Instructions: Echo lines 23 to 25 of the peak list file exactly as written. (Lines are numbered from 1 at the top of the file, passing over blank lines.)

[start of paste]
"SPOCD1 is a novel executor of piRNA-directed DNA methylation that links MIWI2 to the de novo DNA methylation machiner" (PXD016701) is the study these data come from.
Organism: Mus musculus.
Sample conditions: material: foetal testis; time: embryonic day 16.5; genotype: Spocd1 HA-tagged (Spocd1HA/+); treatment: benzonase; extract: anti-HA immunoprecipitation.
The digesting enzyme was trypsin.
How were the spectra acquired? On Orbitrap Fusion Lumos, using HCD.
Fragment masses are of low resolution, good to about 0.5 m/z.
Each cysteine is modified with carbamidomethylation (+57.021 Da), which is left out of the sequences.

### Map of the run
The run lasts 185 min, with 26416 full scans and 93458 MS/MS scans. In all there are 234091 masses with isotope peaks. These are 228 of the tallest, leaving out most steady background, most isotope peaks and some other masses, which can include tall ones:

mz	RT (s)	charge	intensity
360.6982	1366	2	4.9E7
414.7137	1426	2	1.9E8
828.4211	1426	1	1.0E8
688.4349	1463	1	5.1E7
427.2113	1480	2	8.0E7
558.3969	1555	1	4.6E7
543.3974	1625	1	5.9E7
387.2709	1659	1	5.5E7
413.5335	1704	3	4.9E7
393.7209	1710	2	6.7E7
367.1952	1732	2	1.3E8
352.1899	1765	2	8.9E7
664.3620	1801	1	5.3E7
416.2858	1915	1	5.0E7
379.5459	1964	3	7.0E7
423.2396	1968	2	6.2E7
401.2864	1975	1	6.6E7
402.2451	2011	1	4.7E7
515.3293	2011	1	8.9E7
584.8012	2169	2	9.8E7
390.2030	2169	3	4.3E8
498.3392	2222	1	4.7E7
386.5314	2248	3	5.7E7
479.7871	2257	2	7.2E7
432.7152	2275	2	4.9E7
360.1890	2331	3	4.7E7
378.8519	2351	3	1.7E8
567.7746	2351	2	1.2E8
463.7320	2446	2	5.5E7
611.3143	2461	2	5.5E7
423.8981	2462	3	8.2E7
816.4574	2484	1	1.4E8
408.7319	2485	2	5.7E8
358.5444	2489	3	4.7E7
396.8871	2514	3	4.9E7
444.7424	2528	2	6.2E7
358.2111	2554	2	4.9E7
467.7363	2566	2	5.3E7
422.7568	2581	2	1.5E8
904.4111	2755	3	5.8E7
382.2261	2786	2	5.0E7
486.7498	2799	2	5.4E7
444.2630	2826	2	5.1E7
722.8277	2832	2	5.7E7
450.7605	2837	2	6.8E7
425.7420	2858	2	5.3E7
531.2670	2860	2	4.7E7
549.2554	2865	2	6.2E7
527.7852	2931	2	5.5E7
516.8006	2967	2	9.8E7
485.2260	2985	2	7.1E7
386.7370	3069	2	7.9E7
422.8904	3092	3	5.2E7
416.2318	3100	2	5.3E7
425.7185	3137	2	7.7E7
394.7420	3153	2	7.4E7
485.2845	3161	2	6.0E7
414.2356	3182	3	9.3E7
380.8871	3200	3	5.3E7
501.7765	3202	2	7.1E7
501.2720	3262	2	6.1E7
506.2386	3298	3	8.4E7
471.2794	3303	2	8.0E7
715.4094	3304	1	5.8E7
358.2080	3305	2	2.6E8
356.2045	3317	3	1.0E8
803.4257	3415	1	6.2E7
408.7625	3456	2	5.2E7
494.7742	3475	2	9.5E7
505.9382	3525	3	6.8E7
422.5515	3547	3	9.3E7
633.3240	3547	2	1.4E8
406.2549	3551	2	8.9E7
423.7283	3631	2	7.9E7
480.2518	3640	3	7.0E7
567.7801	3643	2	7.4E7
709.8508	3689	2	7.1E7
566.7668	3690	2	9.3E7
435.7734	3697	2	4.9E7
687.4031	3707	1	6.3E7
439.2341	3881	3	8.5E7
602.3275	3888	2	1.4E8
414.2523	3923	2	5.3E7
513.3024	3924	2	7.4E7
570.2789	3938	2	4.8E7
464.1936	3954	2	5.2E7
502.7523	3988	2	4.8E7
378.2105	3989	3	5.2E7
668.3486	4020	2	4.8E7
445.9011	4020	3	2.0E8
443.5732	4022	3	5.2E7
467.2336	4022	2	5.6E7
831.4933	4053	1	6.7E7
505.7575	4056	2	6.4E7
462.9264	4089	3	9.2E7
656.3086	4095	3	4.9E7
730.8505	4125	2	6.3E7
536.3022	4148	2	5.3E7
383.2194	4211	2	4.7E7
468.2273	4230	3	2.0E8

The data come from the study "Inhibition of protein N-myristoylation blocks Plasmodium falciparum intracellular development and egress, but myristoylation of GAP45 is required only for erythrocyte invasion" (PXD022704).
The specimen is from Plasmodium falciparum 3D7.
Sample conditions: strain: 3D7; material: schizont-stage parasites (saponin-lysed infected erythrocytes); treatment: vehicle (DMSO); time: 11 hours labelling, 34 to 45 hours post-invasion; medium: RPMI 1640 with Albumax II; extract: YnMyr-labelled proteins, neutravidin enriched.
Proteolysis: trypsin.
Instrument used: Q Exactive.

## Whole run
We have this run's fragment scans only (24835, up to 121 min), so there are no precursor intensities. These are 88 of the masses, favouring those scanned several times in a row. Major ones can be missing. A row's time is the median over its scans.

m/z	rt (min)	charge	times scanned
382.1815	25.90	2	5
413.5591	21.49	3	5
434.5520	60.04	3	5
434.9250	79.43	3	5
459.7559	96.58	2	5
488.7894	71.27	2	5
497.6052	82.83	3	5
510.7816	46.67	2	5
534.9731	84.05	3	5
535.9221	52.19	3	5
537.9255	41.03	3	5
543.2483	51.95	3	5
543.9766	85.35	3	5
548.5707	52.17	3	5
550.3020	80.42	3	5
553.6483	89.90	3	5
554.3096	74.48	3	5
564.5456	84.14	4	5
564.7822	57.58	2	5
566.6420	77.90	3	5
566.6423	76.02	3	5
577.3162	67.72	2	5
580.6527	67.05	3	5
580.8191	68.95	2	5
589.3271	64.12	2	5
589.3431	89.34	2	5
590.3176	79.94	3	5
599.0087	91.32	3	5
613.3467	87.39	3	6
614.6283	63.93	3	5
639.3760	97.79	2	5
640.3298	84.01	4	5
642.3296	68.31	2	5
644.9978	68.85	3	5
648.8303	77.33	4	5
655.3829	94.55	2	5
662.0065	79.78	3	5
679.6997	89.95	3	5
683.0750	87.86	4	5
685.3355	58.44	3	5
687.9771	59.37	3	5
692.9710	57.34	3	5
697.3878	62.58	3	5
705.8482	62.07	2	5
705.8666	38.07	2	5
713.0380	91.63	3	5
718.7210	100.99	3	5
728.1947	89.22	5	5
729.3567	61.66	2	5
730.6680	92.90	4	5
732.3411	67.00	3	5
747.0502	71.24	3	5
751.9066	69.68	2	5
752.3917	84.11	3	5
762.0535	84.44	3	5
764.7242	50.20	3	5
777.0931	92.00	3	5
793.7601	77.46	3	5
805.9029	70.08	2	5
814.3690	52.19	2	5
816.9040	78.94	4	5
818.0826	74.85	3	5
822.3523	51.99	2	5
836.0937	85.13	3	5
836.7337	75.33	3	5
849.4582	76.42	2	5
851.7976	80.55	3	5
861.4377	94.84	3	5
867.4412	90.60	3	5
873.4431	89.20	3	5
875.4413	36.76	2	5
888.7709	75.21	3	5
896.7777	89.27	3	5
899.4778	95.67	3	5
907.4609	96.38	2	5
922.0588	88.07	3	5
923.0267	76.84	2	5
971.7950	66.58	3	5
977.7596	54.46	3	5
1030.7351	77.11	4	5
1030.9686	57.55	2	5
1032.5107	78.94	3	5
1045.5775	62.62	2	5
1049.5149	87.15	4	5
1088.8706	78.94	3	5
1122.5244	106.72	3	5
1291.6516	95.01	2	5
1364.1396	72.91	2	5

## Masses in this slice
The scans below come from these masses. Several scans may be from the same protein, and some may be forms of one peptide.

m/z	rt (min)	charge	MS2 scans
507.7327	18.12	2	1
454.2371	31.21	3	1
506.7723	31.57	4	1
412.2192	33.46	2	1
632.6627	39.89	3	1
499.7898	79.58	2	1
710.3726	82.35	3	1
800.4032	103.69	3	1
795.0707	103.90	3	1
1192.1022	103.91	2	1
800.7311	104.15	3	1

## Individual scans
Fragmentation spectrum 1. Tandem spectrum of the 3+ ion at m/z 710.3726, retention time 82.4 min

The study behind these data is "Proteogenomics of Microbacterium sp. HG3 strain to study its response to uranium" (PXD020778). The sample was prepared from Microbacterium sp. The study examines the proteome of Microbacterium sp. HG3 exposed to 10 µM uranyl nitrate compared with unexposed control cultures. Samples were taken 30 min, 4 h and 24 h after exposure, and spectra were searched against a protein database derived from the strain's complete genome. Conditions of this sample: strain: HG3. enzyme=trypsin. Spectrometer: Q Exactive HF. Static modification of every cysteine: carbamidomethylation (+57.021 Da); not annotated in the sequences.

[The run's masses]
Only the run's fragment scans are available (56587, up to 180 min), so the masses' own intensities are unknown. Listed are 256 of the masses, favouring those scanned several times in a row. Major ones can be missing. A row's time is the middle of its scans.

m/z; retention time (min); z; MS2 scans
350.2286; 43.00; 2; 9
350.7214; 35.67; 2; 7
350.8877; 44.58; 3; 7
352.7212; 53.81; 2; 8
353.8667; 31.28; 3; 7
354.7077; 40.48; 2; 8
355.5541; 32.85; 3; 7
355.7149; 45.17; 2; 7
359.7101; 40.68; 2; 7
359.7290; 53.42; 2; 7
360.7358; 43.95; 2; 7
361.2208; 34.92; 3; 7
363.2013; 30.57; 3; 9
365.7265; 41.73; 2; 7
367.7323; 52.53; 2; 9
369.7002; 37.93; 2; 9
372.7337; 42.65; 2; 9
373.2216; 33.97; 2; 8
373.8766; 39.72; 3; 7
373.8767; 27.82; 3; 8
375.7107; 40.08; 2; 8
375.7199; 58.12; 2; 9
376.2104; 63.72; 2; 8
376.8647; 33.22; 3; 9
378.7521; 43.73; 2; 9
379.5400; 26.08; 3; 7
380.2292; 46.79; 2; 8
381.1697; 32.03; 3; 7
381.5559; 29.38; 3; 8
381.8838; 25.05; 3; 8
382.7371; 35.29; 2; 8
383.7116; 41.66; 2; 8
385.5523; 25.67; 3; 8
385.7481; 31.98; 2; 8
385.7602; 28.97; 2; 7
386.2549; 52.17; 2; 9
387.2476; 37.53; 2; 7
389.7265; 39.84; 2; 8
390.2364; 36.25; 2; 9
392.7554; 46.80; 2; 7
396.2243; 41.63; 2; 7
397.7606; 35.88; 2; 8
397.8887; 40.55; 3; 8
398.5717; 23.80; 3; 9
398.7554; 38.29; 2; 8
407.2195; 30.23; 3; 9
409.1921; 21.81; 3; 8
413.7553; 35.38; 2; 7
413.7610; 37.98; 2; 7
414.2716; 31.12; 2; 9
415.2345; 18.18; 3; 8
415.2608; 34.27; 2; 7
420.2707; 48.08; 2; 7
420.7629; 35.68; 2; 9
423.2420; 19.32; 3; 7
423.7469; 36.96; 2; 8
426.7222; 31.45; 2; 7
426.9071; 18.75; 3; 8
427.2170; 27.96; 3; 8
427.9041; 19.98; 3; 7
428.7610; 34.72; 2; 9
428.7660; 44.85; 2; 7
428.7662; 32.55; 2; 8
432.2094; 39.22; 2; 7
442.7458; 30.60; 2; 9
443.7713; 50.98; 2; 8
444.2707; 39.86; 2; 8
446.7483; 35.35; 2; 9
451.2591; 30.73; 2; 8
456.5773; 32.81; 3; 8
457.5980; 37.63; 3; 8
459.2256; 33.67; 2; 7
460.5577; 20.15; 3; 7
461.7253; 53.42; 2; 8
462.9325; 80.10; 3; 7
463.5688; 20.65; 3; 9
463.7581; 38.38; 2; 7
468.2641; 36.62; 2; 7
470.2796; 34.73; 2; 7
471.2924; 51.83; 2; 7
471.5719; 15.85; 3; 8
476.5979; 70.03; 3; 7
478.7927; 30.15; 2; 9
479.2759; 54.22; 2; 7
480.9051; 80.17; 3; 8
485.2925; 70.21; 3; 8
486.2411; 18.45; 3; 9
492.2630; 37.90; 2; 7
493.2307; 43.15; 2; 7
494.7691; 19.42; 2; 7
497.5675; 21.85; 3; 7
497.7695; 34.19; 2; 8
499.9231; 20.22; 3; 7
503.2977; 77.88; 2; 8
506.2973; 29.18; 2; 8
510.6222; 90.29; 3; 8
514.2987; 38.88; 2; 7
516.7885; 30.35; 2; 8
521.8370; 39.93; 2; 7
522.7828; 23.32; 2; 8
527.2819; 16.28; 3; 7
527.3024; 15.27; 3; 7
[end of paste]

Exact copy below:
664.3620	1801	1	5.3E7
416.2858	1915	1	5.0E7
379.5459	1964	3	7.0E7